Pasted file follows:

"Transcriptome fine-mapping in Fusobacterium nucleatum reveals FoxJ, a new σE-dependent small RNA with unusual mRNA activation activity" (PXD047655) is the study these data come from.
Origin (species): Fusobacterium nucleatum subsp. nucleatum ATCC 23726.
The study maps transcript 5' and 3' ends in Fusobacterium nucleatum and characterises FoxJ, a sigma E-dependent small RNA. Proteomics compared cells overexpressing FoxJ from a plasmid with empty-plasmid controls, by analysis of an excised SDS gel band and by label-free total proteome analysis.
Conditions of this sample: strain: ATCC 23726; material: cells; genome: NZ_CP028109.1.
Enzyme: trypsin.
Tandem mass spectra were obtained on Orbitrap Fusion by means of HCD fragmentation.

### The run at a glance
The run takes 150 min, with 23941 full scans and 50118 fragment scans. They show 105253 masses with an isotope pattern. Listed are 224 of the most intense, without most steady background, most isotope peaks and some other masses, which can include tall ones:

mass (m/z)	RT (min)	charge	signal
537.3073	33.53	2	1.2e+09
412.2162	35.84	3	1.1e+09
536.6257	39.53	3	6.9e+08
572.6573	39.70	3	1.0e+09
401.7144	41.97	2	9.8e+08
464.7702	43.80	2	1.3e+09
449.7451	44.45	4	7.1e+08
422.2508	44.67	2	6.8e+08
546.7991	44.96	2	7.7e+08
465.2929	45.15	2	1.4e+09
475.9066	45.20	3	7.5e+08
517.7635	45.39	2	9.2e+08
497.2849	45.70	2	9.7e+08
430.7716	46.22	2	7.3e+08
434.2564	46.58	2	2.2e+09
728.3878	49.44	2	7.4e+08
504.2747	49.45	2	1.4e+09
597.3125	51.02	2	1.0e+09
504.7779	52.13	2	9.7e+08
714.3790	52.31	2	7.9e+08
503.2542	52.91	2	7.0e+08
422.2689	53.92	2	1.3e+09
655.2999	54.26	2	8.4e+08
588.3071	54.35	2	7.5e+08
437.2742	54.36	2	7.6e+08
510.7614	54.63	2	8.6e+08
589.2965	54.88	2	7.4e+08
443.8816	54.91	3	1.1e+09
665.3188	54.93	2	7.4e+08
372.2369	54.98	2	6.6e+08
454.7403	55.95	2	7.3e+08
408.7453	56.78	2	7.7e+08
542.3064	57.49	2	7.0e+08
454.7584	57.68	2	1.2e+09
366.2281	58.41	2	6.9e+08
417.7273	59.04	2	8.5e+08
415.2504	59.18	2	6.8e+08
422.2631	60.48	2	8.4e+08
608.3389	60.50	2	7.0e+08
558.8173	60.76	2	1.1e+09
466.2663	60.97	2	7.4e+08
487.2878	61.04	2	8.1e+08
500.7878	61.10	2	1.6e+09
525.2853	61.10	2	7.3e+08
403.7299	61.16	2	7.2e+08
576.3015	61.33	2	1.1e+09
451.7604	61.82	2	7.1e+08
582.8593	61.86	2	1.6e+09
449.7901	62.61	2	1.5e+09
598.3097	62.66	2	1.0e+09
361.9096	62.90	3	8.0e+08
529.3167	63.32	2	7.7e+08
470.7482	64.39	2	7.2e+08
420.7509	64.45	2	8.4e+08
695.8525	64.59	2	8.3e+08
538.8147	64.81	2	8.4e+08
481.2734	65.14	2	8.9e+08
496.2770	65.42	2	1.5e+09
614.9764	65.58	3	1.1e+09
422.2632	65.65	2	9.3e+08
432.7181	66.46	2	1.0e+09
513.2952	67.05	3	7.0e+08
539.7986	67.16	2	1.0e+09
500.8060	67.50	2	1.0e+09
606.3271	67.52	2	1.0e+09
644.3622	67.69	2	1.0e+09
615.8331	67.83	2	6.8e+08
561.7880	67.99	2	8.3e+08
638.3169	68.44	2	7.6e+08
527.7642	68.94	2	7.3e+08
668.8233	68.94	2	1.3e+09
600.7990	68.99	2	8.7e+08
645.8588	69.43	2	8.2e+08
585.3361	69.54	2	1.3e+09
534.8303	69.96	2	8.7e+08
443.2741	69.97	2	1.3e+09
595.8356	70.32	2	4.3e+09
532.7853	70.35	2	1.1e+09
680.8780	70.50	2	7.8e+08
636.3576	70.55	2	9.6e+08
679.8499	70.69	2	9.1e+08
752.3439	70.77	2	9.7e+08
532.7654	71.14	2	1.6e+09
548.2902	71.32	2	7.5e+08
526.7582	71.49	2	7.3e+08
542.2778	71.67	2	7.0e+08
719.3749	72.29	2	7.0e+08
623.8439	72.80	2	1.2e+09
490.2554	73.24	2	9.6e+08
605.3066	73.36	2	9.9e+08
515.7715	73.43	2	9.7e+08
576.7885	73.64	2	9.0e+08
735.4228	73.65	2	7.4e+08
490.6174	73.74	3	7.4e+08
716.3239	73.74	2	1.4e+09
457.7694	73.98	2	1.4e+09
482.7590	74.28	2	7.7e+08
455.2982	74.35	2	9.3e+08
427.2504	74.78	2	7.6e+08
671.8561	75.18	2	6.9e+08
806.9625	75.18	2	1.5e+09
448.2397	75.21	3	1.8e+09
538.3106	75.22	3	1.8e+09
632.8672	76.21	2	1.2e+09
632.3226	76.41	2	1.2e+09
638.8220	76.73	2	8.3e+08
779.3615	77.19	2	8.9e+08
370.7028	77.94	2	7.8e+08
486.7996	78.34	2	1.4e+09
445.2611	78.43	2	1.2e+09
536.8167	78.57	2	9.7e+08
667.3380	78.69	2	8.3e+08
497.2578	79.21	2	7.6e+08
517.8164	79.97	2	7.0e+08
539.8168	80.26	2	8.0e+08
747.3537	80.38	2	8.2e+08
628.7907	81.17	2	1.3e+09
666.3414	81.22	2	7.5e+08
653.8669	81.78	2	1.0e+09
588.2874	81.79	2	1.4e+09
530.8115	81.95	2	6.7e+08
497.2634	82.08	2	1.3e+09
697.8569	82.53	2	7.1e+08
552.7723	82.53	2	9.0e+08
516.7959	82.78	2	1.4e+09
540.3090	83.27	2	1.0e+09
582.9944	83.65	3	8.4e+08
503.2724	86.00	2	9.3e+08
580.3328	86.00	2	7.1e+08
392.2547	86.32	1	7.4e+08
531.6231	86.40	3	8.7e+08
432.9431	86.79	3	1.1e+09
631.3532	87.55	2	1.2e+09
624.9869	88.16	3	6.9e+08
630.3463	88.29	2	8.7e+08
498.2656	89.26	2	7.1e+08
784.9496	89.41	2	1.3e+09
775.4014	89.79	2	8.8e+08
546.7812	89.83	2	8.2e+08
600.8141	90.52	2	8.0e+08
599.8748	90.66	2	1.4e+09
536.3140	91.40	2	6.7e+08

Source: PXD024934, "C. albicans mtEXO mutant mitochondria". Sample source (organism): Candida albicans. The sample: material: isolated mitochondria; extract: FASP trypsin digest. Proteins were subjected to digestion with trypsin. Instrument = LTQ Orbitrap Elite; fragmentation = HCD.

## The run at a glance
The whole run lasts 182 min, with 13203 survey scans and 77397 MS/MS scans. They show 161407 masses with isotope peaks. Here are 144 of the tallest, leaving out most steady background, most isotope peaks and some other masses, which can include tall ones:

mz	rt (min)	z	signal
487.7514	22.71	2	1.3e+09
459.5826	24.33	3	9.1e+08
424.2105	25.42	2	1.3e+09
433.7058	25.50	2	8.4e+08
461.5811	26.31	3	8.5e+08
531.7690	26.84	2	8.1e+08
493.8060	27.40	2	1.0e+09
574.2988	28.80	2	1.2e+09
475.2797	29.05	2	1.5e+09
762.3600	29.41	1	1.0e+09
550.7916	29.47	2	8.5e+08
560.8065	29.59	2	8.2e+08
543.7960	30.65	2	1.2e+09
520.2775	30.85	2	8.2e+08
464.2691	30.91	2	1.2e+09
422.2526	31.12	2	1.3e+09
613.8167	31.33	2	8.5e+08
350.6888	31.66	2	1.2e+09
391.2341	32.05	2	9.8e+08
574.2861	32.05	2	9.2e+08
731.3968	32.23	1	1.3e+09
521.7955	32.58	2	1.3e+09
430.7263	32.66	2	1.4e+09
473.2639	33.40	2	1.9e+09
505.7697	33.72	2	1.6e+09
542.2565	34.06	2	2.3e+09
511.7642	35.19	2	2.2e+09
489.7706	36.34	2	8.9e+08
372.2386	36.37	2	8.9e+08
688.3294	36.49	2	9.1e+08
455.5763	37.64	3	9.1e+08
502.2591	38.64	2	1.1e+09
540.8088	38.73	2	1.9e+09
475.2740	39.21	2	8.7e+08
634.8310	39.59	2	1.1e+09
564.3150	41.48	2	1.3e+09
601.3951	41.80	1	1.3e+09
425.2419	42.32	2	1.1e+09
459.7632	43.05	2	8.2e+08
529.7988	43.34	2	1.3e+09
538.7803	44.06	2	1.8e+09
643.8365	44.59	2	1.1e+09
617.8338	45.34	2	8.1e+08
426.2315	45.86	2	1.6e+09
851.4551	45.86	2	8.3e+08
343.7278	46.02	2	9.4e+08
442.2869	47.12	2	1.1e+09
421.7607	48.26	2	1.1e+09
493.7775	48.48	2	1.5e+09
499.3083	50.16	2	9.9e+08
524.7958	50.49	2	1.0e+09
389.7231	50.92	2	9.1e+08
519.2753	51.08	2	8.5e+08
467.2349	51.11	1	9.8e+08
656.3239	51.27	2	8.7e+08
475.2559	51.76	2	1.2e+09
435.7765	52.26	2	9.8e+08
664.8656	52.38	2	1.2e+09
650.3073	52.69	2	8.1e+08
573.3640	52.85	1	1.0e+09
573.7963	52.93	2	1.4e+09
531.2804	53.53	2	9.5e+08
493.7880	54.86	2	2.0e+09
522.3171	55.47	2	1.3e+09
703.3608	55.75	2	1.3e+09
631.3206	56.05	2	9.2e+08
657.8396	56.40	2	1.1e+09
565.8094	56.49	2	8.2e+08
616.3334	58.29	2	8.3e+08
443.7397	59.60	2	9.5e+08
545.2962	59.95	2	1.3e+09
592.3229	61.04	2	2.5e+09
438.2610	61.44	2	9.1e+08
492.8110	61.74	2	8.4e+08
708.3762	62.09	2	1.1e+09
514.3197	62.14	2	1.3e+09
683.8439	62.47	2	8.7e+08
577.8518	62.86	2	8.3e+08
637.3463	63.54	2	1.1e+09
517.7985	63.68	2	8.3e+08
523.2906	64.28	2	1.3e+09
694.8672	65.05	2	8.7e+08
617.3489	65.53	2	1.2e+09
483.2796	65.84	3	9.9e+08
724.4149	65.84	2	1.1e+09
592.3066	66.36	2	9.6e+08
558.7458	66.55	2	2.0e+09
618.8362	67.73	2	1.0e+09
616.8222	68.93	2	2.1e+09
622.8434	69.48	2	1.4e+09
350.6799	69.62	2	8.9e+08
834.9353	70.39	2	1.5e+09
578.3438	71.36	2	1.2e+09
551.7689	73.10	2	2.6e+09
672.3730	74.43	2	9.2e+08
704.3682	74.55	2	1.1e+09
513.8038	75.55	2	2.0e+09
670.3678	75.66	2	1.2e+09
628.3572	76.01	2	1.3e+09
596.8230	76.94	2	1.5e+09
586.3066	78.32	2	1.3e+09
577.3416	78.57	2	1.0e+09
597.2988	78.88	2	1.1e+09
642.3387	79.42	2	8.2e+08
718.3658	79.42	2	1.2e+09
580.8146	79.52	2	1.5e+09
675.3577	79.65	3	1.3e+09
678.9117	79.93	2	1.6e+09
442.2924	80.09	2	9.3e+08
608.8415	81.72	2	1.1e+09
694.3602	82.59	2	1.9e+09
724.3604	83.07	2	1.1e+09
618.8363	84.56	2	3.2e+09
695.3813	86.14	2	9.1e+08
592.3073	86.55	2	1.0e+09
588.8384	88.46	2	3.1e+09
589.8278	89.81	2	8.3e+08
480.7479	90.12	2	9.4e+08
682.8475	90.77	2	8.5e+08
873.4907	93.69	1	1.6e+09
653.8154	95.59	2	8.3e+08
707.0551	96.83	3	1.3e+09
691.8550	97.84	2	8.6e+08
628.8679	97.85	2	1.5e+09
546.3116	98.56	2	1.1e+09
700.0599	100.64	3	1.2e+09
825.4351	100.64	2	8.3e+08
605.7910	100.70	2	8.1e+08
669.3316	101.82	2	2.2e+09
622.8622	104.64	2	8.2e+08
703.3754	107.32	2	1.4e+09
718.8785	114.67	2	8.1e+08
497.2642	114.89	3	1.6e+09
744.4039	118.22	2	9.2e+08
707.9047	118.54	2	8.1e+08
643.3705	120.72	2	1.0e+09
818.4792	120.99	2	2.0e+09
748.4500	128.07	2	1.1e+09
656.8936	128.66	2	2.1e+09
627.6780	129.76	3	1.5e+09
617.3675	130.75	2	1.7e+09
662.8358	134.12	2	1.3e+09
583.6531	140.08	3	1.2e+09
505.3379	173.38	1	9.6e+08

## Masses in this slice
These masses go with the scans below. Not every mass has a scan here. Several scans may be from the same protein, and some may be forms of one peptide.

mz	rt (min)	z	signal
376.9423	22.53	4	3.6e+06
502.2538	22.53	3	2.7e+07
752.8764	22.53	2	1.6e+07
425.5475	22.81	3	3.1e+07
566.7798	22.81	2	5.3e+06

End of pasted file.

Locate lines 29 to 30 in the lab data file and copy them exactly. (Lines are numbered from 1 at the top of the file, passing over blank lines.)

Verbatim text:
714.3790	52.31	2	7.9e+08
503.2542	52.91	2	7.0e+08